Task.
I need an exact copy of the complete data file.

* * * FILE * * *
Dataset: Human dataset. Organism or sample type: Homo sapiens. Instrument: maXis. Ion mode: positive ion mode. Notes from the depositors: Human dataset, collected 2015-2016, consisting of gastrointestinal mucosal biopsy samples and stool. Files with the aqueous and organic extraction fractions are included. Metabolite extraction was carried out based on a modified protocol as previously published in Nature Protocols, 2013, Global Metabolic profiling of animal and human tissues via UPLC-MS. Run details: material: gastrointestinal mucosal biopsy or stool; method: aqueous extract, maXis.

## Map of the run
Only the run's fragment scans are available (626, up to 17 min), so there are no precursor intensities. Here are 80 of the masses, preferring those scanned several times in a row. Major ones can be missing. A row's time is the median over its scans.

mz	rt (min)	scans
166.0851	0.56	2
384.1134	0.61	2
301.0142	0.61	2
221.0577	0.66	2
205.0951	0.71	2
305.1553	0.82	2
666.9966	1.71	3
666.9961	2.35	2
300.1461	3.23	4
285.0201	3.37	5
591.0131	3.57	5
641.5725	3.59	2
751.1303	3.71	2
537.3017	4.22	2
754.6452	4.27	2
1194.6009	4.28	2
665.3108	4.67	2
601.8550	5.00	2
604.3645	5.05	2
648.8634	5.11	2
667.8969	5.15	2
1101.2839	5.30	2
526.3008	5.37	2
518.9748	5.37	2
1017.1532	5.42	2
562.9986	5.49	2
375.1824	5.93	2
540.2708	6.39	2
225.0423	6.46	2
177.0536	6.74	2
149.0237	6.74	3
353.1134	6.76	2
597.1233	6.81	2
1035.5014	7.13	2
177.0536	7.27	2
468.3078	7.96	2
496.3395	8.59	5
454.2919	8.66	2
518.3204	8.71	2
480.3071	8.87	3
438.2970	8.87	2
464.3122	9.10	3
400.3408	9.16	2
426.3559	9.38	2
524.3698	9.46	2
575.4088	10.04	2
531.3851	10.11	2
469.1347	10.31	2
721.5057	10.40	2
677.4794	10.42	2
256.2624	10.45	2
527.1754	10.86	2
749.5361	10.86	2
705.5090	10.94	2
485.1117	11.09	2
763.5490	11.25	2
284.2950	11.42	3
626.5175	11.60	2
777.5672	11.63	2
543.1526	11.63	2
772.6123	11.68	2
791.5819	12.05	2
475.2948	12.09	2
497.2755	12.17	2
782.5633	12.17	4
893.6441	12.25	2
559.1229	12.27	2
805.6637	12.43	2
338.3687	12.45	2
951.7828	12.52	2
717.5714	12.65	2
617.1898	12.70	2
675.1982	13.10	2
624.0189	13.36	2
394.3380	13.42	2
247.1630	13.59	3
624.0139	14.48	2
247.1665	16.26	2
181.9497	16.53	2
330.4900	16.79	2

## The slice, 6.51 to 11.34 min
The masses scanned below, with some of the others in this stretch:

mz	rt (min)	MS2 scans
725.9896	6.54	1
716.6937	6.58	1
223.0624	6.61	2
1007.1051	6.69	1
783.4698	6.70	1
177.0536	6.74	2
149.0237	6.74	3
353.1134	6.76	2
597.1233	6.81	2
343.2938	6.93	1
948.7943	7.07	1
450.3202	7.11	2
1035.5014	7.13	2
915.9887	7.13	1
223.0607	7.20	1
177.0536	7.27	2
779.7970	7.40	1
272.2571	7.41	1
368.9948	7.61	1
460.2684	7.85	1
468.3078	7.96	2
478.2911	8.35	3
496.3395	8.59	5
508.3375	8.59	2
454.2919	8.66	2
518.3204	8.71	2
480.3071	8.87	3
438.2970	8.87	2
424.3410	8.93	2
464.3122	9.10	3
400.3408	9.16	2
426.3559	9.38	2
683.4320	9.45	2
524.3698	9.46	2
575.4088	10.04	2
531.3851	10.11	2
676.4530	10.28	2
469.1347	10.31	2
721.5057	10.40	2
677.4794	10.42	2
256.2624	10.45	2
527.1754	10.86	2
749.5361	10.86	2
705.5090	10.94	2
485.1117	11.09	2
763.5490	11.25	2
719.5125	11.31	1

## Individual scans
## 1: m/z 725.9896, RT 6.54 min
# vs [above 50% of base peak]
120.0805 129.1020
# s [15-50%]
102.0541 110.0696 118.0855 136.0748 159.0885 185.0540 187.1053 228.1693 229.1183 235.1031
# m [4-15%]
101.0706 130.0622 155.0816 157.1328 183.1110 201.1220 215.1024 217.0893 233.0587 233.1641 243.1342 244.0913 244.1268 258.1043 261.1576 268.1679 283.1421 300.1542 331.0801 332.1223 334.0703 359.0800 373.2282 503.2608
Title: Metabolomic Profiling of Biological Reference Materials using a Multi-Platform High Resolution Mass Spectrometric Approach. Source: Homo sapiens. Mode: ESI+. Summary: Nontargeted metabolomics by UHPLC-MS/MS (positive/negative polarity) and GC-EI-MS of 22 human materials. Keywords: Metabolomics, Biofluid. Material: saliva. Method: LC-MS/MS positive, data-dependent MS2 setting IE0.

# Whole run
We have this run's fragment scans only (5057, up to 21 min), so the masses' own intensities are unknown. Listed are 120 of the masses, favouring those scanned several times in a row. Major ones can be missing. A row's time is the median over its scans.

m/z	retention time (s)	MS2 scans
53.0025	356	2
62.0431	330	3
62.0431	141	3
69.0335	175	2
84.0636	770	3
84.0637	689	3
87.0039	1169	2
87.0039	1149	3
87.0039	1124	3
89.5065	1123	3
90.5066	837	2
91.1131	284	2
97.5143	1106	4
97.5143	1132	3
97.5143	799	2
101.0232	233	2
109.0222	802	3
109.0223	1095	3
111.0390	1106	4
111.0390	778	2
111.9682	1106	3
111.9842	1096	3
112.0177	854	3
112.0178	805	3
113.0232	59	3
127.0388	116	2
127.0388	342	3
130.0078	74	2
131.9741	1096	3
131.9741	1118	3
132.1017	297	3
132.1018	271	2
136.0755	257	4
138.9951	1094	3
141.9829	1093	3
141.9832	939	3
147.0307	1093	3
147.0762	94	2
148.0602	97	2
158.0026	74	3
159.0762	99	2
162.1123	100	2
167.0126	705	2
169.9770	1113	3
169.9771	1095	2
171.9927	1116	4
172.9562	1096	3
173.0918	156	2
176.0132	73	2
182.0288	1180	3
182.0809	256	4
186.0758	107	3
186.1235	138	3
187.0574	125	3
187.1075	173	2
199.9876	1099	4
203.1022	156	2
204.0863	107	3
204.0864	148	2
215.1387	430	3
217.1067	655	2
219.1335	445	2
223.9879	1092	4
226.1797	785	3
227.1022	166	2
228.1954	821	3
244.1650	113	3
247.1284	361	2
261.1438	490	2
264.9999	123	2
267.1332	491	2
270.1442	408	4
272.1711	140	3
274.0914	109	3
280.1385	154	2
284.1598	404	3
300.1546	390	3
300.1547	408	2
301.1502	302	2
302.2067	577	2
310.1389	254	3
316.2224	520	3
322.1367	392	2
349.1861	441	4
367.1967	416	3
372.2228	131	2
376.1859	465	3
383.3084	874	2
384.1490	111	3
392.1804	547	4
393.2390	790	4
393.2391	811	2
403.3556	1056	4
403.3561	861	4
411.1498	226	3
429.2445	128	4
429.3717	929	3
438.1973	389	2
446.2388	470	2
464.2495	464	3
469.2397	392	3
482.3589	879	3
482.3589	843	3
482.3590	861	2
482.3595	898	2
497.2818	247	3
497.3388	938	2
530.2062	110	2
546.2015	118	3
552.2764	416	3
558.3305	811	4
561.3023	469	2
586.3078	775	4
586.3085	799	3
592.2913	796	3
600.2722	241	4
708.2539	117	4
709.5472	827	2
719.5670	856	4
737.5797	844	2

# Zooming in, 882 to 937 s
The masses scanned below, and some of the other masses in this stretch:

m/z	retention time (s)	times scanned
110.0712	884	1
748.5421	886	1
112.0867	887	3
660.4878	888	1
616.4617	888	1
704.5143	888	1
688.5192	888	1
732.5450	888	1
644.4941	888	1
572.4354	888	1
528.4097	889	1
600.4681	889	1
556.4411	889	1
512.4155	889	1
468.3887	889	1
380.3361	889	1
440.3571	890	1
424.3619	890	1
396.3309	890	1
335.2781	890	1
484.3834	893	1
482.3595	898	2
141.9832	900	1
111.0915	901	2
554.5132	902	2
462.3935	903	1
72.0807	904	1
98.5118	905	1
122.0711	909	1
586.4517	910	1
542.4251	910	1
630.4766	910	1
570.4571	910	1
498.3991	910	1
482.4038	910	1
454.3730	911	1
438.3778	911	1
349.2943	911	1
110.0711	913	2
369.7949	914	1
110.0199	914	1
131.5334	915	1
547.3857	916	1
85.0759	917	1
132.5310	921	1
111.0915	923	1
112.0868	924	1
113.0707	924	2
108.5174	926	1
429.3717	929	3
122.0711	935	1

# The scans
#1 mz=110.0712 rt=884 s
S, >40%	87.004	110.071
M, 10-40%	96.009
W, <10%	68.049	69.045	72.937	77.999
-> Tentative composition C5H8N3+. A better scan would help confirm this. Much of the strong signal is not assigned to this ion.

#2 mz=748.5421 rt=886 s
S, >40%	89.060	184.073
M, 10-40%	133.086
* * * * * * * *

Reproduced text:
Dataset: Human dataset. Organism or sample type: Homo sapiens. Instrument: maXis. Ion mode: positive ion mode. Notes from the depositors: Human dataset, collected 2015-2016, consisting of gastrointestinal mucosal biopsy samples and stool. Files with the aqueous and organic extraction fractions are included. Metabolite extraction was carried out based on a modified protocol as previously published in Nature Protocols, 2013, Global Metabolic profiling of animal and human tissues via UPLC-MS. Run details: material: gastrointestinal mucosal biopsy or stool; method: aqueous extract, maXis.

## Map of the run
Only the run's fragment scans are available (626, up to 17 min), so there are no precursor intensities. Here are 80 of the masses, preferring those scanned several times in a row. Major ones can be missing. A row's time is the median over its scans.

mz	rt (min)	scans
166.0851	0.56	2
384.1134	0.61	2
301.0142	0.61	2
221.0577	0.66	2
205.0951	0.71	2
305.1553	0.82	2
666.9966	1.71	3
666.9961	2.35	2
300.1461	3.23	4
285.0201	3.37	5
591.0131	3.57	5
641.5725	3.59	2
751.1303	3.71	2
537.3017	4.22	2
754.6452	4.27	2
1194.6009	4.28	2
665.3108	4.67	2
601.8550	5.00	2
604.3645	5.05	2
648.8634	5.11	2
667.8969	5.15	2
1101.2839	5.30	2
526.3008	5.37	2
518.9748	5.37	2
1017.1532	5.42	2
562.9986	5.49	2
375.1824	5.93	2
540.2708	6.39	2
225.0423	6.46	2
177.0536	6.74	2
149.0237	6.74	3
353.1134	6.76	2
597.1233	6.81	2
1035.5014	7.13	2
177.0536	7.27	2
468.3078	7.96	2
496.3395	8.59	5
454.2919	8.66	2
518.3204	8.71	2
480.3071	8.87	3
438.2970	8.87	2
464.3122	9.10	3
400.3408	9.16	2
426.3559	9.38	2
524.3698	9.46	2
575.4088	10.04	2
531.3851	10.11	2
469.1347	10.31	2
721.5057	10.40	2
677.4794	10.42	2
256.2624	10.45	2
527.1754	10.86	2
749.5361	10.86	2
705.5090	10.94	2
485.1117	11.09	2
763.5490	11.25	2
284.2950	11.42	3
626.5175	11.60	2
777.5672	11.63	2
543.1526	11.63	2
772.6123	11.68	2
791.5819	12.05	2
475.2948	12.09	2
497.2755	12.17	2
782.5633	12.17	4
893.6441	12.25	2
559.1229	12.27	2
805.6637	12.43	2
338.3687	12.45	2
951.7828	12.52	2
717.5714	12.65	2
617.1898	12.70	2
675.1982	13.10	2
624.0189	13.36	2
394.3380	13.42	2
247.1630	13.59	3
624.0139	14.48	2
247.1665	16.26	2
181.9497	16.53	2
330.4900	16.79	2

## The slice, 6.51 to 11.34 min
The masses scanned below, with some of the others in this stretch:

mz	rt (min)	MS2 scans
725.9896	6.54	1
716.6937	6.58	1
223.0624	6.61	2
1007.1051	6.69	1
783.4698	6.70	1
177.0536	6.74	2
149.0237	6.74	3
353.1134	6.76	2
597.1233	6.81	2
343.2938	6.93	1
948.7943	7.07	1
450.3202	7.11	2
1035.5014	7.13	2
915.9887	7.13	1
223.0607	7.20	1
177.0536	7.27	2
779.7970	7.40	1
272.2571	7.41	1
368.9948	7.61	1
460.2684	7.85	1
468.3078	7.96	2
478.2911	8.35	3
496.3395	8.59	5
508.3375	8.59	2
454.2919	8.66	2
518.3204	8.71	2
480.3071	8.87	3
438.2970	8.87	2
424.3410	8.93	2
464.3122	9.10	3
400.3408	9.16	2
426.3559	9.38	2
683.4320	9.45	2
524.3698	9.46	2
575.4088	10.04	2
531.3851	10.11	2
676.4530	10.28	2
469.1347	10.31	2
721.5057	10.40	2
677.4794	10.42	2
256.2624	10.45	2
527.1754	10.86	2
749.5361	10.86	2
705.5090	10.94	2
485.1117	11.09	2
763.5490	11.25	2
719.5125	11.31	1

## Individual scans
## 1: m/z 725.9896, RT 6.54 min
# vs [above 50% of base peak]
120.0805 129.1020
# s [15-50%]
102.0541 110.0696 118.0855 136.0748 159.0885 185.0540 187.1053 228.1693 229.1183 235.1031
# m [4-15%]
101.0706 130.0622 155.0816 157.1328 183.1110 201.1220 215.1024 217.0893 233.0587 233.1641 243.1342 244.0913 244.1268 258.1043 261.1576 268.1679 283.1421 300.1542 331.0801 332.1223 334.0703 359.0800 373.2282 503.2608
Title: Metabolomic Profiling of Biological Reference Materials using a Multi-Platform High Resolution Mass Spectrometric Approach. Source: Homo sapiens. Mode: ESI+. Summary: Nontargeted metabolomics by UHPLC-MS/MS (positive/negative polarity) and GC-EI-MS of 22 human materials. Keywords: Metabolomics, Biofluid. Material: saliva. Method: LC-MS/MS positive, data-dependent MS2 setting IE0.

# Whole run
We have this run's fragment scans only (5057, up to 21 min), so the masses' own intensities are unknown. Listed are 120 of the masses, favouring those scanned several times in a row. Major ones can be missing. A row's time is the median over its scans.

m/z	retention time (s)	MS2 scans
53.0025	356	2
62.0431	330	3
62.0431	141	3
69.0335	175	2
84.0636	770	3
84.0637	689	3
87.0039	1169	2
87.0039	1149	3
87.0039	1124	3
89.5065	1123	3
90.5066	837	2
91.1131	284	2
97.5143	1106	4
97.5143	1132	3
97.5143	799	2
101.0232	233	2
109.0222	802	3
109.0223	1095	3
111.0390	1106	4
111.0390	778	2
111.9682	1106	3
111.9842	1096	3
112.0177	854	3
112.0178	805	3
113.0232	59	3
127.0388	116	2
127.0388	342	3
130.0078	74	2
131.9741	1096	3
131.9741	1118	3
132.1017	297	3
132.1018	271	2
136.0755	257	4
138.9951	1094	3
141.9829	1093	3
141.9832	939	3
147.0307	1093	3
147.0762	94	2
148.0602	97	2
158.0026	74	3
159.0762	99	2
162.1123	100	2
167.0126	705	2
169.9770	1113	3
169.9771	1095	2
171.9927	1116	4
172.9562	1096	3
173.0918	156	2
176.0132	73	2
182.0288	1180	3
182.0809	256	4
186.0758	107	3
186.1235	138	3
187.0574	125	3
187.1075	173	2
199.9876	1099	4
203.1022	156	2
204.0863	107	3
204.0864	148	2
215.1387	430	3
217.1067	655	2
219.1335	445	2
223.9879	1092	4
226.1797	785	3
227.1022	166	2
228.1954	821	3
244.1650	113	3
247.1284	361	2
261.1438	490	2
264.9999	123	2
267.1332	491	2
270.1442	408	4
272.1711	140	3
274.0914	109	3
280.1385	154	2
284.1598	404	3
300.1546	390	3
300.1547	408	2
301.1502	302	2
302.2067	577	2
310.1389	254	3
316.2224	520	3
322.1367	392	2
349.1861	441	4
367.1967	416	3
372.2228	131	2
376.1859	465	3
383.3084	874	2
384.1490	111	3
392.1804	547	4
393.2390	790	4
393.2391	811	2
403.3556	1056	4
403.3561	861	4
411.1498	226	3
429.2445	128	4
429.3717	929	3
438.1973	389	2
446.2388	470	2
464.2495	464	3
469.2397	392	3
482.3589	879	3
482.3589	843	3
482.3590	861	2
482.3595	898	2
497.2818	247	3
497.3388	938	2
530.2062	110	2
546.2015	118	3
552.2764	416	3
558.3305	811	4
561.3023	469	2
586.3078	775	4
586.3085	799	3
592.2913	796	3
600.2722	241	4
708.2539	117	4
709.5472	827	2
719.5670	856	4
737.5797	844	2

# Zooming in, 882 to 937 s
The masses scanned below, and some of the other masses in this stretch:

m/z	retention time (s)	times scanned
110.0712	884	1
748.5421	886	1
112.0867	887	3
660.4878	888	1
616.4617	888	1
704.5143	888	1
688.5192	888	1
732.5450	888	1
644.4941	888	1
572.4354	888	1
528.4097	889	1
600.4681	889	1
556.4411	889	1
512.4155	889	1
468.3887	889	1
380.3361	889	1
440.3571	890	1
424.3619	890	1
396.3309	890	1
335.2781	890	1
484.3834	893	1
482.3595	898	2
141.9832	900	1
111.0915	901	2
554.5132	902	2
462.3935	903	1
72.0807	904	1
98.5118	905	1
122.0711	909	1
586.4517	910	1
542.4251	910	1
630.4766	910	1
570.4571	910	1
498.3991	910	1
482.4038	910	1
454.3730	911	1
438.3778	911	1
349.2943	911	1
110.0711	913	2
369.7949	914	1
110.0199	914	1
131.5334	915	1
547.3857	916	1
85.0759	917	1
132.5310	921	1
111.0915	923	1
112.0868	924	1
113.0707	924	2
108.5174	926	1
429.3717	929	3
122.0711	935	1

# The scans
#1 mz=110.0712 rt=884 s
S, >40%	87.004	110.071
M, 10-40%	96.009
W, <10%	68.049	69.045	72.937	77.999
-> Tentative composition C5H8N3+. A better scan would help confirm this. Much of the strong signal is not assigned to this ion.

#2 mz=748.5421 rt=886 s
S, >40%	89.060	184.073
M, 10-40%	133.086